Two months into Donald J. Trump’s presidency, as new reasons to gather in solidarity and resistance arise almost daily, the sight of people carrying protest signs verges on the status quo. What you see less often on the way to a rally is someone carrying a cake.
The idea for Protest Cakes came to Illinois-based Tess Wilson, a former Blue Bottle pastry chef, in mid-air. En route to San Francisco on Jan. 28, the same weekend crowds of people gathered at airports across the country to protest President Trump’s first travel ban, Wilson wondered if she could bring her particular skills -- making inventive thematic desserts -- to the protest movement.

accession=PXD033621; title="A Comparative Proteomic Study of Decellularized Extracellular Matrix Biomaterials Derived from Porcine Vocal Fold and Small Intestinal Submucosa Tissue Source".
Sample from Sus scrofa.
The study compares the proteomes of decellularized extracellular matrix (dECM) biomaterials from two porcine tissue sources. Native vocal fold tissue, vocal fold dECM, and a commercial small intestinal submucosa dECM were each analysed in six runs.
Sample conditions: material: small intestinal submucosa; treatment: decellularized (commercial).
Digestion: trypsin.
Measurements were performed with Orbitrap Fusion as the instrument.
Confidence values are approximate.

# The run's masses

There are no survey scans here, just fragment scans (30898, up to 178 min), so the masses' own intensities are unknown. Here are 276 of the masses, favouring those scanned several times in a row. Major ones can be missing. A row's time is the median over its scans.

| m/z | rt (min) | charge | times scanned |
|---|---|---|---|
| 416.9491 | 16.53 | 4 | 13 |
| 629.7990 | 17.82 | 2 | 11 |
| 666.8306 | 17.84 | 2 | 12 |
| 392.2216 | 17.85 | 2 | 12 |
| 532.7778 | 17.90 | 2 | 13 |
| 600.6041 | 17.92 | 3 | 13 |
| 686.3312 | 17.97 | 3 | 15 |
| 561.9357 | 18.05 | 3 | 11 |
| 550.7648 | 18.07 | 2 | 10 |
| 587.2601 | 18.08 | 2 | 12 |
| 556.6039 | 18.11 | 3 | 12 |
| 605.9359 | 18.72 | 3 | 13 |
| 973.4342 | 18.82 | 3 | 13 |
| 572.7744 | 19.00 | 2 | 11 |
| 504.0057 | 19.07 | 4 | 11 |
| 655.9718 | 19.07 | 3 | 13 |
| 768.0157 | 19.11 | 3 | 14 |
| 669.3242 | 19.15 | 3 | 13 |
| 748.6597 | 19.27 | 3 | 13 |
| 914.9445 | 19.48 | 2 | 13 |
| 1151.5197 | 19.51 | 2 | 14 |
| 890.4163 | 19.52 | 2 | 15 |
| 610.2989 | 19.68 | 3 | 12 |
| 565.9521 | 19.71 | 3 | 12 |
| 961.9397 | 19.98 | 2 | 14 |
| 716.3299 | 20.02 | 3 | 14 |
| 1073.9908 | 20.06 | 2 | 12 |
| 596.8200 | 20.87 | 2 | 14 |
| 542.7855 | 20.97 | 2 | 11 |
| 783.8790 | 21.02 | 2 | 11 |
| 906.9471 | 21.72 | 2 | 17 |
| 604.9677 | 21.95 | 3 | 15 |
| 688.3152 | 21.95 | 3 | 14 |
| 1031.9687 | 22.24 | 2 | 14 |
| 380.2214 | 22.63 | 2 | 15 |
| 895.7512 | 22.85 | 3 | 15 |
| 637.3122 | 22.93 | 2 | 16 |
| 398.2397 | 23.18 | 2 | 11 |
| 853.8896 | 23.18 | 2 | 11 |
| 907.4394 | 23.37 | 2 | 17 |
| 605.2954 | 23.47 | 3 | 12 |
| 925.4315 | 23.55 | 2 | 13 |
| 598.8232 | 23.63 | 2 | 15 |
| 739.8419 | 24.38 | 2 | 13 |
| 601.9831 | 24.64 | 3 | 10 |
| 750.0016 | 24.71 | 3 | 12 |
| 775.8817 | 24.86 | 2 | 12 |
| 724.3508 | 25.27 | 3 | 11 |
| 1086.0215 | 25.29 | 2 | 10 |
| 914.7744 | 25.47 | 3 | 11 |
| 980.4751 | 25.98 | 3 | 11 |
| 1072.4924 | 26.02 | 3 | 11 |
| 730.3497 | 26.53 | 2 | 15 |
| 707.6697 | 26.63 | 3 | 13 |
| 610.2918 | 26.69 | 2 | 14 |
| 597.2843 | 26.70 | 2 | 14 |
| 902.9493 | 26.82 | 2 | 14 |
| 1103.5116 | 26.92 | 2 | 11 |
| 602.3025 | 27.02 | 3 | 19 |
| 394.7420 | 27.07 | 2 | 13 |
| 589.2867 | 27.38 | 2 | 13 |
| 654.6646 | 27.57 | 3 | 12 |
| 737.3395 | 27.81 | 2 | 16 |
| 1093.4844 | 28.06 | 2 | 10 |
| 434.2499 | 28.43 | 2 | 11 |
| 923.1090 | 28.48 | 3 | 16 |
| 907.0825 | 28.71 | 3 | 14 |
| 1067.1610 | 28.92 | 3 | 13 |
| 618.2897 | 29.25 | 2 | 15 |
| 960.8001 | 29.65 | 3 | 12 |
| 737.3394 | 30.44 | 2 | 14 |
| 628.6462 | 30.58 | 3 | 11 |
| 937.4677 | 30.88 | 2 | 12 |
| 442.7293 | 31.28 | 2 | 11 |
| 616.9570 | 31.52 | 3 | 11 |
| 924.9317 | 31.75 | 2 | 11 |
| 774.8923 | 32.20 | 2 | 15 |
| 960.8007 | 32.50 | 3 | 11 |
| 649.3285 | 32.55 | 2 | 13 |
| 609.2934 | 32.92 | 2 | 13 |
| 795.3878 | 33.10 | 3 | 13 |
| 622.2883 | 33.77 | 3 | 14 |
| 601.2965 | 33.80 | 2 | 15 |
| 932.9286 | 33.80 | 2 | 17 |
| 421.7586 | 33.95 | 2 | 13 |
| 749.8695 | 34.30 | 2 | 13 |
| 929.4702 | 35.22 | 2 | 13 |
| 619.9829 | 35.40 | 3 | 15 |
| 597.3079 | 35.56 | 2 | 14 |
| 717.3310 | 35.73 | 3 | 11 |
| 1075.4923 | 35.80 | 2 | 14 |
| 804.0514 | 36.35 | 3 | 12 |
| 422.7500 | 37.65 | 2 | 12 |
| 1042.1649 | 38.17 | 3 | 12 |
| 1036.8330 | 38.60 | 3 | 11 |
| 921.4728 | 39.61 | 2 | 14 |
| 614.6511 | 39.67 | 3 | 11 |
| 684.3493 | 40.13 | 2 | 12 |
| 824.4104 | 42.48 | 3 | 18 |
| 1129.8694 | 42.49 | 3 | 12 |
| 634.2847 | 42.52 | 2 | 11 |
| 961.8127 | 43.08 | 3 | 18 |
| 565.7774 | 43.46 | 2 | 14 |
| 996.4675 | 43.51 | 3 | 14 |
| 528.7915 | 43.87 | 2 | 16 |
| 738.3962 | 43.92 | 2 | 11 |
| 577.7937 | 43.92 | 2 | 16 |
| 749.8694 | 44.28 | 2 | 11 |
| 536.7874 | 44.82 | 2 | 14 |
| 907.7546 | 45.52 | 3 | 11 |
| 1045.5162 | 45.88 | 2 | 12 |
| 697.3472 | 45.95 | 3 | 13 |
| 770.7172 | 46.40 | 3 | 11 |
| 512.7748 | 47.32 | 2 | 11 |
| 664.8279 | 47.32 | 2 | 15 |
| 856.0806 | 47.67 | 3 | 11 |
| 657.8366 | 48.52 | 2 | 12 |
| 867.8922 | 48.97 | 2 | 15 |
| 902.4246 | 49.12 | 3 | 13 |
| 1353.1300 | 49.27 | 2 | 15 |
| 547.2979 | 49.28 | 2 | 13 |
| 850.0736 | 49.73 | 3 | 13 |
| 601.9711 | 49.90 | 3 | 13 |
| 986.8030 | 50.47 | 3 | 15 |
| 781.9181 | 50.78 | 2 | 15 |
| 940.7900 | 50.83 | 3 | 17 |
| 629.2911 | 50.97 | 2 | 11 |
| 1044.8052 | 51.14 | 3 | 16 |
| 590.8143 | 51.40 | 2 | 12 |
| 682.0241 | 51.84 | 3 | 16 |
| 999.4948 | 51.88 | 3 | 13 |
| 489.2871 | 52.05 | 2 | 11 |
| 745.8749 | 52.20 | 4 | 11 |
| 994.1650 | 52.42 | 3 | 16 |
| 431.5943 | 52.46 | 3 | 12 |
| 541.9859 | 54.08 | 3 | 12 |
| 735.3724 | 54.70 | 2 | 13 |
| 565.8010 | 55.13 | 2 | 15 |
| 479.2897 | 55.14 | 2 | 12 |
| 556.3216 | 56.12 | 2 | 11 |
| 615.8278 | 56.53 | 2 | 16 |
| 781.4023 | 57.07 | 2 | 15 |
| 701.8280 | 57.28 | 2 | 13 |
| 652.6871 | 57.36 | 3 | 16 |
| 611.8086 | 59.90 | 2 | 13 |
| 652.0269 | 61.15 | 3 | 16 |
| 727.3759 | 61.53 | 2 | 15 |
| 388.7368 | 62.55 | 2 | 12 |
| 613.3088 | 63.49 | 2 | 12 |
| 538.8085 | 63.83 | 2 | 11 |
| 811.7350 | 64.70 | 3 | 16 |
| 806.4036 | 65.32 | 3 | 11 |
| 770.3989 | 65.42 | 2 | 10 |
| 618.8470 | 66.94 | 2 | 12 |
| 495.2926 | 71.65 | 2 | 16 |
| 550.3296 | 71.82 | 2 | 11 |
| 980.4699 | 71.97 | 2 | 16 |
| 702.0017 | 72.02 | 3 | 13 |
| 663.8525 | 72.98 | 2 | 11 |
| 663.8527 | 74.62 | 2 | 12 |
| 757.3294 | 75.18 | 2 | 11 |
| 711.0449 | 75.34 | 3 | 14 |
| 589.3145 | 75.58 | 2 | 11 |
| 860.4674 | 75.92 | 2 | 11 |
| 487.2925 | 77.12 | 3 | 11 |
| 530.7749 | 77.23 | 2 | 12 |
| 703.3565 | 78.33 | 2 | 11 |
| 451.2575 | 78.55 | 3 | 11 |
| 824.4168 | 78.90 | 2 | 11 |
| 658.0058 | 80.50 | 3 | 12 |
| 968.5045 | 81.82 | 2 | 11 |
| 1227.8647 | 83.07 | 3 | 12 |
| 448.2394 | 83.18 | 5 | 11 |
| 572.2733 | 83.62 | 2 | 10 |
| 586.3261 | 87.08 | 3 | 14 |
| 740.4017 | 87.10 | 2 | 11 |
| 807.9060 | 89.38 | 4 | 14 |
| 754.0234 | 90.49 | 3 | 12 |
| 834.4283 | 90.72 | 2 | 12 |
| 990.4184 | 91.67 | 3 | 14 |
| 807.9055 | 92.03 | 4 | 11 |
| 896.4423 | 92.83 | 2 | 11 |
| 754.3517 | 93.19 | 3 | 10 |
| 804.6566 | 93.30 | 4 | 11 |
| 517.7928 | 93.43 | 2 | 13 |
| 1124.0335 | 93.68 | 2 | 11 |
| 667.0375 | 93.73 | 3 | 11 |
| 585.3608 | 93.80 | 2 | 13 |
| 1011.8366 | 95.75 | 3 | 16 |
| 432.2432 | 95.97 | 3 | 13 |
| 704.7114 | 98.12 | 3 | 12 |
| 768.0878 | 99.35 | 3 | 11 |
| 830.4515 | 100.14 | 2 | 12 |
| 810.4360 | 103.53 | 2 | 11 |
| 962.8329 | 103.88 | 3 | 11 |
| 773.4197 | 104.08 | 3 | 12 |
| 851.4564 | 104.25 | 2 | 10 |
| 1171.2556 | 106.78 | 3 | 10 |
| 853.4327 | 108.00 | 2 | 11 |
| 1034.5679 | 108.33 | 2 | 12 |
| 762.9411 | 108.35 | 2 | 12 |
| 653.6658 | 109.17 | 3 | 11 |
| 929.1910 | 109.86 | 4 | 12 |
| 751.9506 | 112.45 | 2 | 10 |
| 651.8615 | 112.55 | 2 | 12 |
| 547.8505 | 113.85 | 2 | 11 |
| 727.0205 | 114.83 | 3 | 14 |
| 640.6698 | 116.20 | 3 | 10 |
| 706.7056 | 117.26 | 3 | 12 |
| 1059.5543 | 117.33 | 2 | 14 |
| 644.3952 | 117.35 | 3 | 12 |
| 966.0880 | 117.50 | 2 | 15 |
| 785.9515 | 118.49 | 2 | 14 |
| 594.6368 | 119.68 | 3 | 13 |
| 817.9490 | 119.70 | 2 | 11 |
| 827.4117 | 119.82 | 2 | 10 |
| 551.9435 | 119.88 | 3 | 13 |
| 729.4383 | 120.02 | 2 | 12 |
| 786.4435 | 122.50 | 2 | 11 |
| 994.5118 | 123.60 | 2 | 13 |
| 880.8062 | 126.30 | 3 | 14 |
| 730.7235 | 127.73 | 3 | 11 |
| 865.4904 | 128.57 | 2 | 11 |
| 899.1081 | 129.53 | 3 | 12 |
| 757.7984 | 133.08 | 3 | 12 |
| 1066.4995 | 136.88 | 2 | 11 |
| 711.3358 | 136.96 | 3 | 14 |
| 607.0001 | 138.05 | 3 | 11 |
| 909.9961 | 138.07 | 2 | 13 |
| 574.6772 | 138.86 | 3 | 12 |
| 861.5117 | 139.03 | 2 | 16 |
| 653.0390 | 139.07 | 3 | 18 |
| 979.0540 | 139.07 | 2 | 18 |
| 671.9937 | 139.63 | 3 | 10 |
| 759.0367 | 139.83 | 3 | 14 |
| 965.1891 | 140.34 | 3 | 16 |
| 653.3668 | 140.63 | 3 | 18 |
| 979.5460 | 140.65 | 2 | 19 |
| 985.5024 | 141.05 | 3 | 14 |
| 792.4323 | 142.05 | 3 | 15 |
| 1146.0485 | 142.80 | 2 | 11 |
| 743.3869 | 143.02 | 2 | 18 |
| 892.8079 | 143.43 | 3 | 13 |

“It came in a flash,” Wilson says. “We could make cakes to serve at protests and express our displeasure in the best way we know how, while also nourishing the people fighting the good fight.” She just had to convince her old coworker and frequent collaborator, artist Leah Rosenberg, to join her.
Rosenberg’s answer was an immediate yes. “There was no time to spare,” she says.
Protest Cakes made its debut a week later at the “No Ban, No Wall” rally at San Francisco's Civic Center with the “Seven Nations Cake,” featuring ingredients from the countries subject to the initial travel ban. In one Instagram post, the round cake (absent a hefty slice), sits on a table with a pastel-hued City Hall in the background. “Democracy is hungry work!” reads the caption.